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10 February 2019  Issue No: 236
Africa Analysis
PHOTOThe reasoning behind the Mozambican government’s decision to merge and split universities – first announced in 2016 – appears to be based on little concrete evidence of potential benefits and insufficient consultation with academic stakeholders in the institutions concerned.
Despite rising student enrolment numbers in Ghana, retired lecturers and professors should not be hired indefinitely. Public university leaders cannot expect existing levels of government funding to continue forever and should explore alternative means of funding resources that are vital for Ghana’s economic development.
With studies having shown that many local journals in Ethiopia reach a limited audience, alternative routes must be sought to increase the visibility of African scholarship.
Africa News
PHOTOThe Zimbabwe National Students Union, the country's biggest student union, has condemned the violence perpetrated against civilians by government security forces, and threw its weight behind last week’s 'Black Wednesday' demonstration called by women’s rights organisations in Zimbabwe.
Africa Features
PHOTOSouth African Higher Education and Training Minister Naledi Pandor had an opportunity to defend the government’s fee-free policy for poor students against recent suggestions by the World Bank that, while attractive, the policy will strain the fiscus and is “ultimately unsustainable”.
Transformative Leadership
PHOTOStudying information systems combined with leadership classes and project experience with students from multiple disciplines have enabled one young Kenyan to develop an award-winning app that could save small tea farmers billions of shillings in wasted crop.
World Blog
PHOTOThe rise of nationalism and the increasing cost of tuition present a threat to the aspirations of internationalisation of higher education. The realisation of these aspirations requires reinvesting fees into the student experience and access as well as immigration policies that provide pathways for international students.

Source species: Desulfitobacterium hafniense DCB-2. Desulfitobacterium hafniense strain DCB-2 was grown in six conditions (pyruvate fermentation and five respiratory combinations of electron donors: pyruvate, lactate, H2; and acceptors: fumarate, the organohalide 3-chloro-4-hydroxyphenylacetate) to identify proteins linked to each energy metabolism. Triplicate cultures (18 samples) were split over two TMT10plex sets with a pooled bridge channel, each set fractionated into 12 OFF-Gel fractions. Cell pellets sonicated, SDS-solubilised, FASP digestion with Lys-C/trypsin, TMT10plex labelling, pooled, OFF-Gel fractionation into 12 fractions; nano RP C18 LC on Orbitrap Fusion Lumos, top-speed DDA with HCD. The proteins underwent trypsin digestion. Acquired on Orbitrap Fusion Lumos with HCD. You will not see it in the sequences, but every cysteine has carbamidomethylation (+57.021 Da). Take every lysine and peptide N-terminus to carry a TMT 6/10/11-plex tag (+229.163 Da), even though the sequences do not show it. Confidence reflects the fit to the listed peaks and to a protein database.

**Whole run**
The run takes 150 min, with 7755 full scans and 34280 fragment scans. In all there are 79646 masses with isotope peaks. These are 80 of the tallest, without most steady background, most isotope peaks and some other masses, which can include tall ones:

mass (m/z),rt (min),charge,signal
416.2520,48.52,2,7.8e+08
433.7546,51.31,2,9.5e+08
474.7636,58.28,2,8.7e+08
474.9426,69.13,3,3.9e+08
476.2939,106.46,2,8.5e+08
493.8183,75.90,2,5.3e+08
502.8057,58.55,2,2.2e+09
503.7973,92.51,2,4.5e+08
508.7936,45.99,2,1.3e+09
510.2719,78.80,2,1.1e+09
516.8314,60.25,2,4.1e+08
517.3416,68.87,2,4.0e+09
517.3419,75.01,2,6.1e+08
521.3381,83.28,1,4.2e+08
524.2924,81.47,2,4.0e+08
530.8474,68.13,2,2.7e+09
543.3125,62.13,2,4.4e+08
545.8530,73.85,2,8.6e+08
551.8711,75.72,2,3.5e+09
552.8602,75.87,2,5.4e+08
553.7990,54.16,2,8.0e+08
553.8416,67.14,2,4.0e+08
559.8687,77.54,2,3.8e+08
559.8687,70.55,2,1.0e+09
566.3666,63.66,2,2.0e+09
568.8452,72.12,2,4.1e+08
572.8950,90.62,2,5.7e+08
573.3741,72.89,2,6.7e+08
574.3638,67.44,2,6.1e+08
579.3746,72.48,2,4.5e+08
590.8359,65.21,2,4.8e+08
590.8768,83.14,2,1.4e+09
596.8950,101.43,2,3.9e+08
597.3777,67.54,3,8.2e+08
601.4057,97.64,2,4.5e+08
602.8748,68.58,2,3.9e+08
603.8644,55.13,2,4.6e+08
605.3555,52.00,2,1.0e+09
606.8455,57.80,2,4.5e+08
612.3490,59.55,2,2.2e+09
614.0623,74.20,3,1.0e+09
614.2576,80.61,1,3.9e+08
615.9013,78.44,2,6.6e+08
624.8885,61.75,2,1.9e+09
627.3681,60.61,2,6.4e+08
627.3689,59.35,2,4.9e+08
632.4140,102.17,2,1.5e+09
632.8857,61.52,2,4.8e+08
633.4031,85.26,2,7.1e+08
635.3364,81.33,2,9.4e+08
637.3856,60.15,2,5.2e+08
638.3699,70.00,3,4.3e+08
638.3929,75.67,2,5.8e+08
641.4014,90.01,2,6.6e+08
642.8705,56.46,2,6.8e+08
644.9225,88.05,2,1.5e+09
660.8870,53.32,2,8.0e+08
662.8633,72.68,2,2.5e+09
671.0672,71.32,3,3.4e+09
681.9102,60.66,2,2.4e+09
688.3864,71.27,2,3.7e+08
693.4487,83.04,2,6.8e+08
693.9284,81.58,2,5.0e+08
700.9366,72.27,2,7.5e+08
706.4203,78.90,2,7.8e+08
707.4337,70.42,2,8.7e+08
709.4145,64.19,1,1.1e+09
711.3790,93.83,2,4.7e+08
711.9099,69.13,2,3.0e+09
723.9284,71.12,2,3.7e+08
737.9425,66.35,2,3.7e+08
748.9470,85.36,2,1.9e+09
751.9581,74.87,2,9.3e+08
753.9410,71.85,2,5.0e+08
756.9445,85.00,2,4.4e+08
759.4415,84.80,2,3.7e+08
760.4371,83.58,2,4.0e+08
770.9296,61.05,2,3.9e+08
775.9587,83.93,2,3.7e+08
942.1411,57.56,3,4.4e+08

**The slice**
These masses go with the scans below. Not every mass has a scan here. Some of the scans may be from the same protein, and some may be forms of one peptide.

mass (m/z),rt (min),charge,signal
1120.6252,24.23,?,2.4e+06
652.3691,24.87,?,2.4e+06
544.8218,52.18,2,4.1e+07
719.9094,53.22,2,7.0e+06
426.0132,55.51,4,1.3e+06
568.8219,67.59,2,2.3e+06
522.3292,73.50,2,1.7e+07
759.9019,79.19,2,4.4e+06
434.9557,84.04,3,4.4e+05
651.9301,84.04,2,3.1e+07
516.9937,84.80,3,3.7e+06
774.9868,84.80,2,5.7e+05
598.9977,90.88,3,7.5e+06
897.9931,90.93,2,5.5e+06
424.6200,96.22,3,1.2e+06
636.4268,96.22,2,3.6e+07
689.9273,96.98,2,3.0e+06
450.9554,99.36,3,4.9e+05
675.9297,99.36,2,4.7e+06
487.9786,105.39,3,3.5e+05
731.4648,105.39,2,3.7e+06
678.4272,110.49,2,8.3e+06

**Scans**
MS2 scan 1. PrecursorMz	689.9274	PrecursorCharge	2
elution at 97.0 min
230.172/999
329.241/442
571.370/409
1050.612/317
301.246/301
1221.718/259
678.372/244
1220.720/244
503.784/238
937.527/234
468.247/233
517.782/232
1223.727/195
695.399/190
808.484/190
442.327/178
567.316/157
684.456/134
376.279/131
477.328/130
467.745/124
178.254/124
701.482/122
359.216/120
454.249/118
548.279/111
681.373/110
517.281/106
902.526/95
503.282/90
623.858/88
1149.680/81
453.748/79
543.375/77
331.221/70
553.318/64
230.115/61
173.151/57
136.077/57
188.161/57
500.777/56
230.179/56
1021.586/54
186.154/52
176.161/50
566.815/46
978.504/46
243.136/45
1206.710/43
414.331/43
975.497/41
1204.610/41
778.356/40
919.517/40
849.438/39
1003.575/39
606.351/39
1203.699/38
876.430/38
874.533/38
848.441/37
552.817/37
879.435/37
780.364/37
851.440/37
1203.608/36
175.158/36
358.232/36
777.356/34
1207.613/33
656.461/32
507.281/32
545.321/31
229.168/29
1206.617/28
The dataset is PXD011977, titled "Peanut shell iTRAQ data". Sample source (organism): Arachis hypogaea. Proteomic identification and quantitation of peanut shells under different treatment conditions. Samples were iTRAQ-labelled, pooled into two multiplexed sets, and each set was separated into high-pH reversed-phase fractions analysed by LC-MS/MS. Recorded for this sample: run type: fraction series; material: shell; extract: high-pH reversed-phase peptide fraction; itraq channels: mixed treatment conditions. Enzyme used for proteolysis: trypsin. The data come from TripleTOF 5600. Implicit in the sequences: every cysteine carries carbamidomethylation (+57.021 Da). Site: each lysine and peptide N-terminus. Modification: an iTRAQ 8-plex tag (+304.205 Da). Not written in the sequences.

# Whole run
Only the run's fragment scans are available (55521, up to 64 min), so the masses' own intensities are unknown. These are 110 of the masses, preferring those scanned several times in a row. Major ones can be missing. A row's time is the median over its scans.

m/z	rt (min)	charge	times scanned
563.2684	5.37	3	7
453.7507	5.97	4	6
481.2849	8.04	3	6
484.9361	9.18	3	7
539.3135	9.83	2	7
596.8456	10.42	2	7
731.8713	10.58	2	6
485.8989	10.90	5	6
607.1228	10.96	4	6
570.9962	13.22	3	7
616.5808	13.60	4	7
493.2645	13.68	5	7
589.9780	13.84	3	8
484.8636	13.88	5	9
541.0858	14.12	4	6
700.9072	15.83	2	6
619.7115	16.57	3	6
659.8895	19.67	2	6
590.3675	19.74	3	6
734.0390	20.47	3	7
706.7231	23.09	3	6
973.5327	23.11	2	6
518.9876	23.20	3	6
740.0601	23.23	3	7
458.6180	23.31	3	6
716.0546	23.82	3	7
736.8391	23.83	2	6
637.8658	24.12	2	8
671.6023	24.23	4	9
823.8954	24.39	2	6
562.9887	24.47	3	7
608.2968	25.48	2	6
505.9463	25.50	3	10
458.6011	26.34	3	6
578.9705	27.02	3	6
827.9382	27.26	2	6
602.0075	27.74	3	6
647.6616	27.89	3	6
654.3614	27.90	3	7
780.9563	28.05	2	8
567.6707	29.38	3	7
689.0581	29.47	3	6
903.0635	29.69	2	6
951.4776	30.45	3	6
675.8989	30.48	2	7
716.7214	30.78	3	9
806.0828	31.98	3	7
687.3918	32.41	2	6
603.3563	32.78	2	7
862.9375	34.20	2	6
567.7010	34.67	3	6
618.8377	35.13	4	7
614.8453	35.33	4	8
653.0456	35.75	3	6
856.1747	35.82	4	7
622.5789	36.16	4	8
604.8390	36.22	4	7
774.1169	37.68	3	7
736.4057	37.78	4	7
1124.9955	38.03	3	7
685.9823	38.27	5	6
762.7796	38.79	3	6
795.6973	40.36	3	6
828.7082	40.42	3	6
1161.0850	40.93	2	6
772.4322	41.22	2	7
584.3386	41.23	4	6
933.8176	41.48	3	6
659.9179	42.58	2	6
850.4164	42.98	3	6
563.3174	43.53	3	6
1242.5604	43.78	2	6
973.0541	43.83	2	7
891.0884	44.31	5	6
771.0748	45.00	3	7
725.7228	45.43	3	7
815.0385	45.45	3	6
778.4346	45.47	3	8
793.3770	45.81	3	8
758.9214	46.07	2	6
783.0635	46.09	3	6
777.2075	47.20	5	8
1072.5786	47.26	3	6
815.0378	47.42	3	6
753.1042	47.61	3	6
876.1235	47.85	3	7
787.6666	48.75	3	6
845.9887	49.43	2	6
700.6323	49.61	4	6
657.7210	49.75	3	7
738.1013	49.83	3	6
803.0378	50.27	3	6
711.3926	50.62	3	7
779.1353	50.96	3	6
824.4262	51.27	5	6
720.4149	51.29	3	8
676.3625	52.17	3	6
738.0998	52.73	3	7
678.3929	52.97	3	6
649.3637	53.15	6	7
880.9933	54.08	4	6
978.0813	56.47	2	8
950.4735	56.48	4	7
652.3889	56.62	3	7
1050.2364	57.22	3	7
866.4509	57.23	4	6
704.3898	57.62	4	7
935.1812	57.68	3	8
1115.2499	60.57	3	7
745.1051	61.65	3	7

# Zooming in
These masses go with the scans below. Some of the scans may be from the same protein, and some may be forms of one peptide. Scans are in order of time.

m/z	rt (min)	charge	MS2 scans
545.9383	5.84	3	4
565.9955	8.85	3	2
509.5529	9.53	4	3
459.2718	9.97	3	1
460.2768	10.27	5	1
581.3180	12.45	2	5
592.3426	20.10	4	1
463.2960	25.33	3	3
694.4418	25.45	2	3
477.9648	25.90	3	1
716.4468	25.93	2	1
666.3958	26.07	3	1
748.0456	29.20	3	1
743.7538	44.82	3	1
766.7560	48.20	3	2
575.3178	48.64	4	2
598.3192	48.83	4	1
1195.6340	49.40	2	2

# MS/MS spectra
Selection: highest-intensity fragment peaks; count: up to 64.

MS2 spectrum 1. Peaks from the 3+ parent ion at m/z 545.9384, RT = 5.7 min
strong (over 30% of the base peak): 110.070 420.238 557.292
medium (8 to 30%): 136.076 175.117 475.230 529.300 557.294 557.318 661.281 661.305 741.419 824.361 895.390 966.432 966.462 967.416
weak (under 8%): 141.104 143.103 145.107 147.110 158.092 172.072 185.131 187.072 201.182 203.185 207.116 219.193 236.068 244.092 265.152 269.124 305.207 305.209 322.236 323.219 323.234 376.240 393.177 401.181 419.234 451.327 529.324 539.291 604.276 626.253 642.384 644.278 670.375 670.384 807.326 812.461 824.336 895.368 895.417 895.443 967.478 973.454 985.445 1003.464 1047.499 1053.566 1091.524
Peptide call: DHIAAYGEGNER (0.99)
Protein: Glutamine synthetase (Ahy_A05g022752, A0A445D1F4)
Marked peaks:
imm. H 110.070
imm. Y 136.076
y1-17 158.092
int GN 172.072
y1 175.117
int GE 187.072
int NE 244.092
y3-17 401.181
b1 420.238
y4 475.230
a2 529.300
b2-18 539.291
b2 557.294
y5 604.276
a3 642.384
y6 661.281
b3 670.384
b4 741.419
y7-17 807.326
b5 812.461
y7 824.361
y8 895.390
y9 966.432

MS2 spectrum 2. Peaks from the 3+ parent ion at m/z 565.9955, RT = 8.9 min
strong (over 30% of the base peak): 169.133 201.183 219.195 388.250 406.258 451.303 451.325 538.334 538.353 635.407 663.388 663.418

Global Features
PHOTOThousands of foreign students caught up in an English-language test cheating scandal in Britain five years ago are still in limbo, unable to prove their innocence, with their visas revoked before they were able to complete their courses and their immigration status under a cloud.
Global Commentary
PHOTOOne of the biggest failures of international higher education cooperation over the past 25 years has been the inability to thoroughly demonstrate its added value by means of rigorous empirical research, particularly in terms of improved learning outcomes or the political benefits.
PHOTOBusiness schools are entering an era of hyper-competition to attract international talent, earn reputation and grow resources at a time of tightening visa rules and post-work opportunities and increasing activity from alternative providers. How can they survive and thrive in this context?
Special Report
PHOTOThe Council for Higher Education Accreditation (CHEA) and the CHEA International Quality Group (CIQG) held their annual conferences last week. On the agenda were how to build trust in universities in a hostile environment, how to address corruption in higher education and how to adapt higher education to a world of changing demand and innovative modes of provision. University World News was the media partner.
The United States-based Council for Higher Education Accreditation and its International Quality Group are releasing several reports making sense of how, if at all, quality assurance (QA) agencies are navigating the mounting tension between traditional notions of continuous improvement and growing calls to hold institutions accountable.
Against the backdrop of significant and unprecedented societal upheavals around the world, the plight of Central European University, the bastion of academic freedom being forced out of Budapest, seems to symbolise a widespread hostility towards higher education and what it stands for.
World Round-up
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